New-look A’s bullpen built around, not to replace, Sean Doolittle
In a recent article “13 log jams and possible solutions” MLB.com writer Phil Rogers tells us that the Oakland Athletics bullpen is over crowded with the recent additions of John Axford and Ryan Madson, who were both signed to multi-year deals with the club. His solution? Trading closer Sean Doolittle.
It’s extremely unlikely that trading Doolittle is even a remote possibility, although you never really know with vice president of baseball operations Billy Beane and his “understudy” GM David Forst at the helm of the team. Even still, the idea of trading the team’s closer is absolutely ludicrous and I’ll explain to you why as I refute the points made by Mr. Rogers.
“Billy Beane, however, added two guys capable of working the ninth inning”
Yes, Beane did bring in new faces into the bullpen, as previously mentioned, in John Axford and Ryan Madson. He also brought in right-hander Liam Hendriks from the Toronto Blue Jays and left-hander Marc Rzepczynski to shore up a bullpen that was ranked last in the league in 2015.
However, saying that Doolittle might lose his job to Axford or Madson is completely ludicrous. Every player has injuries. Doolittle suffered a partial rotator cuff tear last January and wasn’t able to pitch until May. He made one outing that was while not bad, it was telling that there was still something wrong. His velocity was down and he gave up walk. Giving up walks is not something that Doolittle does. A shoulder issue, unrelated to his rotator cuff injury shut down Doolittle until September.
Once he returned he looked like the All-Star Sean Doolittle of 2014. In his final home outing of the season Doolittle threw a five-pitch save. His velocity was up and he was striking out hitters. To think that Doolittle could not come back from his only injury-ridden season as a pitcher (Doolittle was originially a first baseman when drafted by Oakland but converted to a reliever in 2011), is just plain silly. Players comeback from Tommy John surgery all the time and current Oakland Athletic Jarrod Parker is working his way back from his second Tommy John procedure plus a third surgery on the same elbow.
In 2014, Doolittle was officially named the Athletics’ closer near the end of May – after he had already signed a contract extension with the team that could take him through the 2020 season. He was not allowed many save opportunities but when he was he ended the season 22 saves out of 26 save opportunities. What is most impressive about Doolittle is his ability to not allow walks and get mostly strikeouts instead. In 2014 he allowed 1.1 walks per nine innings, got 12.8 strikeouts per nine innings and had a strikeout to walk ratio of 11.13.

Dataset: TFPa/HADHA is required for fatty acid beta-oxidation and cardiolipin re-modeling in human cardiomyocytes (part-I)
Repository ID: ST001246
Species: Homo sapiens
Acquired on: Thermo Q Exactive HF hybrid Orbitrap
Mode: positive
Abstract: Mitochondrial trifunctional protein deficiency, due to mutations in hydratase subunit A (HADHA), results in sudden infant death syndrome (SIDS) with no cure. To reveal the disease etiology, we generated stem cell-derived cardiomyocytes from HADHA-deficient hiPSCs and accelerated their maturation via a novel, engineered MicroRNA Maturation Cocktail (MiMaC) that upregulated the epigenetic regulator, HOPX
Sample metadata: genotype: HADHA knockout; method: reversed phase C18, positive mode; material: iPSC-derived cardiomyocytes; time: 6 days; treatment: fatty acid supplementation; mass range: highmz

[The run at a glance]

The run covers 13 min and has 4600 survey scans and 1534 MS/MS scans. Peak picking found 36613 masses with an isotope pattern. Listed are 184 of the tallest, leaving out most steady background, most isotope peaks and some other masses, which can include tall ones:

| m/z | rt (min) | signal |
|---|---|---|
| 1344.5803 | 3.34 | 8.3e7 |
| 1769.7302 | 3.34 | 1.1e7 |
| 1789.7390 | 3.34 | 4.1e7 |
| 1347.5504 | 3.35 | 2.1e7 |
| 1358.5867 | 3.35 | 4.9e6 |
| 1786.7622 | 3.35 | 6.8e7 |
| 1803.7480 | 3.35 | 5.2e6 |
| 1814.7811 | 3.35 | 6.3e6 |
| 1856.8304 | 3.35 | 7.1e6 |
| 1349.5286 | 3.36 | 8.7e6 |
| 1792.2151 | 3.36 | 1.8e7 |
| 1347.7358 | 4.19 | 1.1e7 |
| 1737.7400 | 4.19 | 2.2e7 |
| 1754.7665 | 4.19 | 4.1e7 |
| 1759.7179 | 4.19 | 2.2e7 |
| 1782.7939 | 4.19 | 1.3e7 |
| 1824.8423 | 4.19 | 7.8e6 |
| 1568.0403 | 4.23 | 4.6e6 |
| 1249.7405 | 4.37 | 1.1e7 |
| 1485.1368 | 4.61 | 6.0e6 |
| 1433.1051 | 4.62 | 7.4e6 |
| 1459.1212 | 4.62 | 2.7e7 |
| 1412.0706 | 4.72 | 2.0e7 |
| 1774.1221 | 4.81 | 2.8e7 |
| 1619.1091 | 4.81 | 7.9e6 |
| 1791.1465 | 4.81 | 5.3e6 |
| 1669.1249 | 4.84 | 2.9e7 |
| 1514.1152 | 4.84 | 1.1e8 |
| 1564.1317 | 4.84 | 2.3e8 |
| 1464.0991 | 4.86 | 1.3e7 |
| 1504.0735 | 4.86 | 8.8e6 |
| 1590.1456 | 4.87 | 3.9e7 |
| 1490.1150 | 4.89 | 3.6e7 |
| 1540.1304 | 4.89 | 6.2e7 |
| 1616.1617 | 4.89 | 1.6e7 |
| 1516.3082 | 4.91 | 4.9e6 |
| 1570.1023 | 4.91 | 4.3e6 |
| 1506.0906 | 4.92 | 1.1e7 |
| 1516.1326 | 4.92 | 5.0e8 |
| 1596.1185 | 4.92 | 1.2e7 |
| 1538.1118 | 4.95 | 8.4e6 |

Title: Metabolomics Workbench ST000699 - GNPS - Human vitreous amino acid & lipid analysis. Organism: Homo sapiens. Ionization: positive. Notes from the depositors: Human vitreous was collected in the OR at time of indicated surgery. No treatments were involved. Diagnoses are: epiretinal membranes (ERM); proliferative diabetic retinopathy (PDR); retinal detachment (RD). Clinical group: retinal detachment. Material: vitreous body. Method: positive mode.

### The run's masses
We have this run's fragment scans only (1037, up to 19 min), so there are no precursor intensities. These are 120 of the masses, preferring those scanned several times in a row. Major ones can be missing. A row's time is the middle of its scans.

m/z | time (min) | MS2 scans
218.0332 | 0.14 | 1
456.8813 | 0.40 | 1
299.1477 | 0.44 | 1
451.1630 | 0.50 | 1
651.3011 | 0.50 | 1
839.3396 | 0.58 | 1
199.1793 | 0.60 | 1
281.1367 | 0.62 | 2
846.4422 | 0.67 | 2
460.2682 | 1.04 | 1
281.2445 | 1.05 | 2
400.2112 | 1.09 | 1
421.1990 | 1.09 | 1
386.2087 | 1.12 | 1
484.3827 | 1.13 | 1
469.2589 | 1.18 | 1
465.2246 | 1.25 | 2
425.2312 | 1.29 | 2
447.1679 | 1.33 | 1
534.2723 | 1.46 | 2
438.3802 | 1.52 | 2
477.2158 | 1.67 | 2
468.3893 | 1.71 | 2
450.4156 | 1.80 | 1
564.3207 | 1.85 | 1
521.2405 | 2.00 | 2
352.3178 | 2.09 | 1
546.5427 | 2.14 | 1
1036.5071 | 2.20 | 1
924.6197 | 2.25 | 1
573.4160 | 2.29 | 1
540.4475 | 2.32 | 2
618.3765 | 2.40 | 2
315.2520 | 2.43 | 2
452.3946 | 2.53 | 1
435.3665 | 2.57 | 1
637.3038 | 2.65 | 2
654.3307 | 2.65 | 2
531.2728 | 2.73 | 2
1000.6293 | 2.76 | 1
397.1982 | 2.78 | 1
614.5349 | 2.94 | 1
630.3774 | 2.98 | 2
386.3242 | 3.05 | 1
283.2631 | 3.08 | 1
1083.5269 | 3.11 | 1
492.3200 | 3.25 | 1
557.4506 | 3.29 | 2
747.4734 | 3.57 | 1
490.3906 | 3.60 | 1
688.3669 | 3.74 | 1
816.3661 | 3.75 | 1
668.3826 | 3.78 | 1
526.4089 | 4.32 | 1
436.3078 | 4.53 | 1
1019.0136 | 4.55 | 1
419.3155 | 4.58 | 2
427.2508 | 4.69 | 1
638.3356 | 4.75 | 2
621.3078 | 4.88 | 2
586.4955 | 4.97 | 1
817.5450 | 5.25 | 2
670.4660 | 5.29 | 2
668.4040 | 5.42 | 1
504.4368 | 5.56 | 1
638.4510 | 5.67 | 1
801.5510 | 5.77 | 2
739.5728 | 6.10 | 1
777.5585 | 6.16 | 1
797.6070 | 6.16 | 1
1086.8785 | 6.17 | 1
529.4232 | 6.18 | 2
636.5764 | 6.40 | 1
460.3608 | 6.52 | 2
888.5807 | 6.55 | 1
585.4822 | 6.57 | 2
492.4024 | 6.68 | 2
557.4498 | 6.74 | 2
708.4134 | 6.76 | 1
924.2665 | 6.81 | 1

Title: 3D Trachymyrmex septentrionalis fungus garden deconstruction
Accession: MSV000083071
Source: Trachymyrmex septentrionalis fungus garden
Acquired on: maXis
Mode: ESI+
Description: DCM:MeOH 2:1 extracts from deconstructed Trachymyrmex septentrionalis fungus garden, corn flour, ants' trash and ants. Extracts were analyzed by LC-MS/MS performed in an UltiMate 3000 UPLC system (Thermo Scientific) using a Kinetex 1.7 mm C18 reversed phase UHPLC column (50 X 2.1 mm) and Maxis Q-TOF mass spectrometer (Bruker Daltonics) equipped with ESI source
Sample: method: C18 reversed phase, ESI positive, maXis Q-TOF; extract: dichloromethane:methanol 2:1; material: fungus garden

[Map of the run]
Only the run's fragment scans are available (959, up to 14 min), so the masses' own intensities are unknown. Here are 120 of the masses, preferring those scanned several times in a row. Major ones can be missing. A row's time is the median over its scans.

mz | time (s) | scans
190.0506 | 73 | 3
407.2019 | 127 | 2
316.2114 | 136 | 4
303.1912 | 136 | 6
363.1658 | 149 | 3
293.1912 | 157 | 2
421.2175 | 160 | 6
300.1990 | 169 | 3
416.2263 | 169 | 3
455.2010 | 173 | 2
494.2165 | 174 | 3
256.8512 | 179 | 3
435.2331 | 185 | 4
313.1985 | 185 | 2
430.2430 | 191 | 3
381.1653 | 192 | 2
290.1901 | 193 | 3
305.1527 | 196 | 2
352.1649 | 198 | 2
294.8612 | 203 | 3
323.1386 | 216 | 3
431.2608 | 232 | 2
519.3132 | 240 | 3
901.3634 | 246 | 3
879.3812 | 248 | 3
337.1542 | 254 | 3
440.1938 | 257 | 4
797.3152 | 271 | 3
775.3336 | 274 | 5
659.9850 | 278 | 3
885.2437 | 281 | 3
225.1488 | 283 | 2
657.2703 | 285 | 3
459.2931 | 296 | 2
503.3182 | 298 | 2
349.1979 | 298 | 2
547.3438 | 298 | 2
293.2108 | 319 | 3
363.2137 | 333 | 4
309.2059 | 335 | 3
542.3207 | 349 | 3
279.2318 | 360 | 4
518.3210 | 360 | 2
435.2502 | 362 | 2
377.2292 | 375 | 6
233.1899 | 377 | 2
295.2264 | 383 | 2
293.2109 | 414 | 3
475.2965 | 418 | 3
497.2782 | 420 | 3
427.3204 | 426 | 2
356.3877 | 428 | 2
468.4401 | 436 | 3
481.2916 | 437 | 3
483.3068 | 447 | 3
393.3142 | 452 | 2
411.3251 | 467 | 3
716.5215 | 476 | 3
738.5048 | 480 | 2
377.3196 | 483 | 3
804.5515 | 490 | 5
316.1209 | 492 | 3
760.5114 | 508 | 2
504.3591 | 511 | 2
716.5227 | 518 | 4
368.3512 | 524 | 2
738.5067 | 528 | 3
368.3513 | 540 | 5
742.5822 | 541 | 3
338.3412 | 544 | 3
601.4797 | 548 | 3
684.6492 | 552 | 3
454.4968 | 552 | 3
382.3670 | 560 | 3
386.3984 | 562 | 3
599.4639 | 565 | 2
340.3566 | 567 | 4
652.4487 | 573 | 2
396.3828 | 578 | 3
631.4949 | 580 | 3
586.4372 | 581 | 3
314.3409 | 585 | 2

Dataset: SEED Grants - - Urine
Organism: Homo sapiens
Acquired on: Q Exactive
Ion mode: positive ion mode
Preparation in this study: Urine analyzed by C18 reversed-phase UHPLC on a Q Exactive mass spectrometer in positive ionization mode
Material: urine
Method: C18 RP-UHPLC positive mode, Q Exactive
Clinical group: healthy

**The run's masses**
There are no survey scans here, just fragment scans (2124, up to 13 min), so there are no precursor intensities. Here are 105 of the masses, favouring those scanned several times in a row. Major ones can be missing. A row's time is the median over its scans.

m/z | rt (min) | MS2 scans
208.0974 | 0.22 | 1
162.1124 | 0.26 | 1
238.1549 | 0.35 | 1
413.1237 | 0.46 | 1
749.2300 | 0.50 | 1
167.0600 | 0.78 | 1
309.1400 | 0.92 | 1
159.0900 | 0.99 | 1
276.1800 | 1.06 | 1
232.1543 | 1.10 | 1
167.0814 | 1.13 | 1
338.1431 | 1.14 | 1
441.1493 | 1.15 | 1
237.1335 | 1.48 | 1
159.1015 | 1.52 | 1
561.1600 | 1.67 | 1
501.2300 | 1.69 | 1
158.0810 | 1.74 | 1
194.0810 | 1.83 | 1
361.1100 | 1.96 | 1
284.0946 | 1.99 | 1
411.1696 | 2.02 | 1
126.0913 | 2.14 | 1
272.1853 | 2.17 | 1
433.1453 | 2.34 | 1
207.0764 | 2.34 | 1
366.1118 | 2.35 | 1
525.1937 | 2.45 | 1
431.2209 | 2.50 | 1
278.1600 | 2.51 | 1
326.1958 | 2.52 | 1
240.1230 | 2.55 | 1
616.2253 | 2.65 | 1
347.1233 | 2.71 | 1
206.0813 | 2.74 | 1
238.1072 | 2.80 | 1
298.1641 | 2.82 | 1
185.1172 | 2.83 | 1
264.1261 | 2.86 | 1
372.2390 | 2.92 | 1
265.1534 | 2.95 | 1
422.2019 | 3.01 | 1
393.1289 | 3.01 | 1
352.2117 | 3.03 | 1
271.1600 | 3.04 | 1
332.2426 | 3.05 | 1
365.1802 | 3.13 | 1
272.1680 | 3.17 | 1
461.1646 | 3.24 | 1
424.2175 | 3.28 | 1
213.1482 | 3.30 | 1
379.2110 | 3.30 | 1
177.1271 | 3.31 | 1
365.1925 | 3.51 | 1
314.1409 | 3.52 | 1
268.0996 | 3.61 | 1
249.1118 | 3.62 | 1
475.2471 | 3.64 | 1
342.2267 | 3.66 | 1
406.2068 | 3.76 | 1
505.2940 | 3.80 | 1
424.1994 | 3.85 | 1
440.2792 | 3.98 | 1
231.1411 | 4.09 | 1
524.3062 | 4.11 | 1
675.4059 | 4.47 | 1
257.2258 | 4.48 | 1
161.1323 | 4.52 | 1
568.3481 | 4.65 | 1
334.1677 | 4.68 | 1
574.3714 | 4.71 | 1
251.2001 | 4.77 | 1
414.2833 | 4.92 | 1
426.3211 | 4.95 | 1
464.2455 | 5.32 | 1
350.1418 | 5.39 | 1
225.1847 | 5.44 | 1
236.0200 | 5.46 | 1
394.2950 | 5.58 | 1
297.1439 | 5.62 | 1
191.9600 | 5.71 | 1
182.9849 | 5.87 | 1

On the other hand you have Axford and Madson. Both have the capacity to close games but not as well as a healthy Sean Doolittle. Axford had his best season in Milwaukee in 2011 leading the league with 46 saves in 48 save opportunities, however, that was by far his best season both in both ERA and saves. 2011 was the only time in his career he had an ERA under 3.00. In 2015 he was removed from his position as the Colorado Rockies closer after blowing six of 31 saves. That isn’t to say he’s a bad pitcher. After the A’s usually strong seventh-inning pitcher Dan Otero struggled last season the A’s have brought in Axford likely to be that seventh-inning guy.
Similarly, the A’s usually dominant set-up man and former All-Star Ryan Cook struggled so much in 2015 that he spent almost all of the season at Triple-A Nashville and was eventually released by the team. Madson has had success in the past as a closer, saving 32 of 34 games for the Philadelphia Phillies in 2011.
Yet that was the last time he played in the majors until signing with the Kansas City Royals in 2015. He pitched very well in the set-up role for closer Wade Davis, making 68 appearances, pitching 63.1 innings while posting 2.13 ERA. He’s been brought in to take Cook’s place and hopefully restore the A’s usually strong bullpen to its normal place.